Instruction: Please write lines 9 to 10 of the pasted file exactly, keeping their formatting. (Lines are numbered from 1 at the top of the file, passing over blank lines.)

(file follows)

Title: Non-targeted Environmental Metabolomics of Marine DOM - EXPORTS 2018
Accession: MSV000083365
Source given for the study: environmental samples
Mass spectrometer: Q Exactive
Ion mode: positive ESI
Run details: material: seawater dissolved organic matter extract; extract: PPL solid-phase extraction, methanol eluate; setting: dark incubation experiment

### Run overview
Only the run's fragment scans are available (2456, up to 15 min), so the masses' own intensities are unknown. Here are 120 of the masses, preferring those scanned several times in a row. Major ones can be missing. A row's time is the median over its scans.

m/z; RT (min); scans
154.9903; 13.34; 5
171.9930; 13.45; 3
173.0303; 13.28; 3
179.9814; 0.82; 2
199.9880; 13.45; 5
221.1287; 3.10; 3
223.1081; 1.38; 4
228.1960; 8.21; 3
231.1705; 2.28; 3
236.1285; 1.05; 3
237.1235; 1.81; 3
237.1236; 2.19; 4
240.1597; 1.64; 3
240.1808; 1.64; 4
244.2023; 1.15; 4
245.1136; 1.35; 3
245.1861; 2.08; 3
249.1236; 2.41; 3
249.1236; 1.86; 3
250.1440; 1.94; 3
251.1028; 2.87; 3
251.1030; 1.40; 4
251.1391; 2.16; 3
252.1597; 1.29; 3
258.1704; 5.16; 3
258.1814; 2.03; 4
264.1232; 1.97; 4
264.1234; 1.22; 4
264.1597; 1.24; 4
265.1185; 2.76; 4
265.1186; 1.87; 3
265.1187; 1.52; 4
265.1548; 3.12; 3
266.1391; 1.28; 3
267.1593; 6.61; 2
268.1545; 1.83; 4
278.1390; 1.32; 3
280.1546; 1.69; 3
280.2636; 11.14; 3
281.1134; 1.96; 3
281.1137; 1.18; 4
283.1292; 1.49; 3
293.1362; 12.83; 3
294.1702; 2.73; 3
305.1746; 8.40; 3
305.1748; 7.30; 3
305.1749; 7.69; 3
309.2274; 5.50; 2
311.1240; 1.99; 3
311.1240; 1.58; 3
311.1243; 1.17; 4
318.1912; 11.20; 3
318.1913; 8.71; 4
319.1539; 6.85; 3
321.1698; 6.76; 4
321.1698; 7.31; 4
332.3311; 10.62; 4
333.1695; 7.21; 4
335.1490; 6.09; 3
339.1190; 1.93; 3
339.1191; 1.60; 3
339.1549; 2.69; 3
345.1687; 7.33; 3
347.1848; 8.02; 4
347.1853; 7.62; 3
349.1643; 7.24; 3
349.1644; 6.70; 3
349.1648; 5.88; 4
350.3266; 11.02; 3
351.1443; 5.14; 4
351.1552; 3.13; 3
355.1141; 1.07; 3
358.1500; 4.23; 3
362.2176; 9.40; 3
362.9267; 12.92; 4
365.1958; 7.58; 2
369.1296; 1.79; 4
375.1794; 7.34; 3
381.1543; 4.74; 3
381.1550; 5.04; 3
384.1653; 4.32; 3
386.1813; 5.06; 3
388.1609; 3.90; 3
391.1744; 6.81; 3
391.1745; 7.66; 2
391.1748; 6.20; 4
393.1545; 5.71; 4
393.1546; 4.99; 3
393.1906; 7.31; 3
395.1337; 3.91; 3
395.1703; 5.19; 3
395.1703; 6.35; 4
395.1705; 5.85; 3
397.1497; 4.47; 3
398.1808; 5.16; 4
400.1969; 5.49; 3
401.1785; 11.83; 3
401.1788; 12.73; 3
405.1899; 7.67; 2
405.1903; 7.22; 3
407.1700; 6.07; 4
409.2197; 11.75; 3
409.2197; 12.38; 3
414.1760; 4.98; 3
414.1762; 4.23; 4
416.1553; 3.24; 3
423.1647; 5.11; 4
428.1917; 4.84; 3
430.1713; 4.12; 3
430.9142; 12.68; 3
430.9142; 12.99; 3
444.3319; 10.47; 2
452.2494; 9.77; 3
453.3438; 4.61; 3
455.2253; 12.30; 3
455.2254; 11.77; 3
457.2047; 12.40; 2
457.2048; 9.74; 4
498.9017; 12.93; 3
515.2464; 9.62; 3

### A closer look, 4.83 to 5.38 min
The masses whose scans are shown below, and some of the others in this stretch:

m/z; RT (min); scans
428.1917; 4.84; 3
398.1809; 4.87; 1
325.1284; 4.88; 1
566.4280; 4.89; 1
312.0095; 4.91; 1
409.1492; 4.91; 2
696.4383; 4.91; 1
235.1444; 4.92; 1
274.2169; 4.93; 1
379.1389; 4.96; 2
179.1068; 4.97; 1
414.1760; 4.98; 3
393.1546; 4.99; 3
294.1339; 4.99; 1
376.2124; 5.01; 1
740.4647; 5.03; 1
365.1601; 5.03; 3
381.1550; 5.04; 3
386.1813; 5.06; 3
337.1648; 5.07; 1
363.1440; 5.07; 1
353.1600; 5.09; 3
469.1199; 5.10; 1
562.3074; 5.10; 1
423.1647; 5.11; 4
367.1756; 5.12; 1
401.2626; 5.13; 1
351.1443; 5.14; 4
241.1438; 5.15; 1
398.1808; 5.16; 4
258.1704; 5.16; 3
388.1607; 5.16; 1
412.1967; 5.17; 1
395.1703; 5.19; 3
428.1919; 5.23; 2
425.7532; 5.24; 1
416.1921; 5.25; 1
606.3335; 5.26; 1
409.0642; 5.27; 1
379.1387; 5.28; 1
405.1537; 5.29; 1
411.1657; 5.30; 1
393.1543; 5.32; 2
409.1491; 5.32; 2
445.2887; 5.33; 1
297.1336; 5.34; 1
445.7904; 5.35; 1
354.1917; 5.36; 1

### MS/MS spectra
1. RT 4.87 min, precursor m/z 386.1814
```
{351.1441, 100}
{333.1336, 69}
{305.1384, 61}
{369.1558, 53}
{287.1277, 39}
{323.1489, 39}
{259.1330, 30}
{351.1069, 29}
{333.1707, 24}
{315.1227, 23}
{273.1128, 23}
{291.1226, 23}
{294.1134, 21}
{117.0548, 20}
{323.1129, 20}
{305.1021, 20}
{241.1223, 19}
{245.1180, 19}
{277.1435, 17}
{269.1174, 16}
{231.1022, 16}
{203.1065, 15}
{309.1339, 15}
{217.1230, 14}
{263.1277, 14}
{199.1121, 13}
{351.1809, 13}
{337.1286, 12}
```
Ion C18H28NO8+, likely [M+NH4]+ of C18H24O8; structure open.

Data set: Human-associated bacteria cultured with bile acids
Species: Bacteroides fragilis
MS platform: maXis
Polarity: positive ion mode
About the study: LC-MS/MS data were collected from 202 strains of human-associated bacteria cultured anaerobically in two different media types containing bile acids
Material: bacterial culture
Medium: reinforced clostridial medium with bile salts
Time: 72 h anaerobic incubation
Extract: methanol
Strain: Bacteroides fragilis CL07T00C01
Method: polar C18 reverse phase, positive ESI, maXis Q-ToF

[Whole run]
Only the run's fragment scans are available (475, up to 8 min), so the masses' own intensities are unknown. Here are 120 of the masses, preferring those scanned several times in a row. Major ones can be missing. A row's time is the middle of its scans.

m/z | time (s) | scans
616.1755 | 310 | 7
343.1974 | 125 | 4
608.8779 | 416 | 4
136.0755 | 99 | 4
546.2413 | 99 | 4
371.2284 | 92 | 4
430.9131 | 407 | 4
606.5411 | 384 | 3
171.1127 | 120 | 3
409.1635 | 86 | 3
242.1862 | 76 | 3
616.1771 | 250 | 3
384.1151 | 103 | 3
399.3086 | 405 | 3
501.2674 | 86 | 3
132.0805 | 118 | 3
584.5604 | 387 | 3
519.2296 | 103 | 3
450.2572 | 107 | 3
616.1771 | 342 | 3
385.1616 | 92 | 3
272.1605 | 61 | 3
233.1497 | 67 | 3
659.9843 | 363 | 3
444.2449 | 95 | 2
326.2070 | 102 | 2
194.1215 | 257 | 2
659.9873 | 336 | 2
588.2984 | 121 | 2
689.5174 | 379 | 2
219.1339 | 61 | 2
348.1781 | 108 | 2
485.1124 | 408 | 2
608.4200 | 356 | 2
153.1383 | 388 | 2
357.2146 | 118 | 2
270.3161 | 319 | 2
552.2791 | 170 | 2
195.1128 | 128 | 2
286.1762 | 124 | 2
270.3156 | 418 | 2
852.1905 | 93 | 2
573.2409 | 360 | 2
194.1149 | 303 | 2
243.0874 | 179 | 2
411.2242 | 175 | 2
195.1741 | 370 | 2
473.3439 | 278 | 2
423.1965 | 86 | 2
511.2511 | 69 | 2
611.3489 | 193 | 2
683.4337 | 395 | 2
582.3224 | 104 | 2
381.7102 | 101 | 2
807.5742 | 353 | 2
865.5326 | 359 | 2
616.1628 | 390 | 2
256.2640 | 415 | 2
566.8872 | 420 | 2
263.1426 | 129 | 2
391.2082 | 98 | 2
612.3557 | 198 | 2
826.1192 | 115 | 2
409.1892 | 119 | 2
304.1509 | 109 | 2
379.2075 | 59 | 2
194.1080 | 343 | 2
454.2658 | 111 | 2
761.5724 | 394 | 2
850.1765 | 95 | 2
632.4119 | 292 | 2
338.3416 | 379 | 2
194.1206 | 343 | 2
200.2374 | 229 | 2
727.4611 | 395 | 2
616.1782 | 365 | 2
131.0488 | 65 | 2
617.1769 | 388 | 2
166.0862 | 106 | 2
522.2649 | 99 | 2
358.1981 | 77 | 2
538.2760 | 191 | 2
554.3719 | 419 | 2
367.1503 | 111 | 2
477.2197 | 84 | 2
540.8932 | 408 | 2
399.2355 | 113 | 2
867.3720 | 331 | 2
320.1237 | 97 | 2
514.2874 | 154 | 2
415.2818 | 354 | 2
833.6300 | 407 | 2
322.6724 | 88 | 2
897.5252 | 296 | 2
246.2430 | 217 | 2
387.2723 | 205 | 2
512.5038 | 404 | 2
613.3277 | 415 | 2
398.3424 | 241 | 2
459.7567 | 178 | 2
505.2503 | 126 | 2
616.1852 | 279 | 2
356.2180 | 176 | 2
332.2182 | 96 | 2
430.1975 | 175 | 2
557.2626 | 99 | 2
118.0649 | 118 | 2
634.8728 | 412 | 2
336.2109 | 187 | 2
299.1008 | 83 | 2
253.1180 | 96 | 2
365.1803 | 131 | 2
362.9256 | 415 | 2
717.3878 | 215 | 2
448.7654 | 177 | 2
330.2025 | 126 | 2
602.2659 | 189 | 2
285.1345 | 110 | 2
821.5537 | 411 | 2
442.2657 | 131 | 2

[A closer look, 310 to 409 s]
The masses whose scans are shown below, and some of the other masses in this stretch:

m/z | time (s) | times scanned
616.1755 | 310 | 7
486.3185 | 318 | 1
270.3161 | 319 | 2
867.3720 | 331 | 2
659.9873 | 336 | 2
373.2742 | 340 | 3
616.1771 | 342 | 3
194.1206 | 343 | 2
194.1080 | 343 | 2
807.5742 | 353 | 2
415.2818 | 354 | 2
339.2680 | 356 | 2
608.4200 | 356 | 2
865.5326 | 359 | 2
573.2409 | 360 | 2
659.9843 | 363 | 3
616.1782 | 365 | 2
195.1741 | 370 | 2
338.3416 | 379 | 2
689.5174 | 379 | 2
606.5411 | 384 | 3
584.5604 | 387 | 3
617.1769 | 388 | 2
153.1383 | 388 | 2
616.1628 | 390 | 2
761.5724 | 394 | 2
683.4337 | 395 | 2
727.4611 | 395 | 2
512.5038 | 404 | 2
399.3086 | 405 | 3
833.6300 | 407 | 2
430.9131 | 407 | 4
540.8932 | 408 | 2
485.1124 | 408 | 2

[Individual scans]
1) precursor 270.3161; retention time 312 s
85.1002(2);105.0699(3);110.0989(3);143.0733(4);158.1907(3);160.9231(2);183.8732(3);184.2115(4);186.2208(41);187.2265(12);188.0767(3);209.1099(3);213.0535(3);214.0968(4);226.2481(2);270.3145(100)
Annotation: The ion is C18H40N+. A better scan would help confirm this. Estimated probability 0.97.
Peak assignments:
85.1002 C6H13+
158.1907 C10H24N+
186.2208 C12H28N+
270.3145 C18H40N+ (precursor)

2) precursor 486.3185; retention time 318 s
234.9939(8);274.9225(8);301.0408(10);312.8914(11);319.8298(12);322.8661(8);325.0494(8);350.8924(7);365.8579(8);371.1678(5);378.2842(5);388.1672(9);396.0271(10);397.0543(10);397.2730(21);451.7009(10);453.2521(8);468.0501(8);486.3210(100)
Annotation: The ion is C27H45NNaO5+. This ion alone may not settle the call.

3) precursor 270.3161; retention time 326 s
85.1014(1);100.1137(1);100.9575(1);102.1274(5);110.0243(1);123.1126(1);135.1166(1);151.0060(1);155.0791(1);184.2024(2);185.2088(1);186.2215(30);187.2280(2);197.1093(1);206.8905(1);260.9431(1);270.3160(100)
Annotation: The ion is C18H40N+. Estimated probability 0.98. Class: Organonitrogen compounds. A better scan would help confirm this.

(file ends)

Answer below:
m/z; RT (min); scans
154.9903; 13.34; 5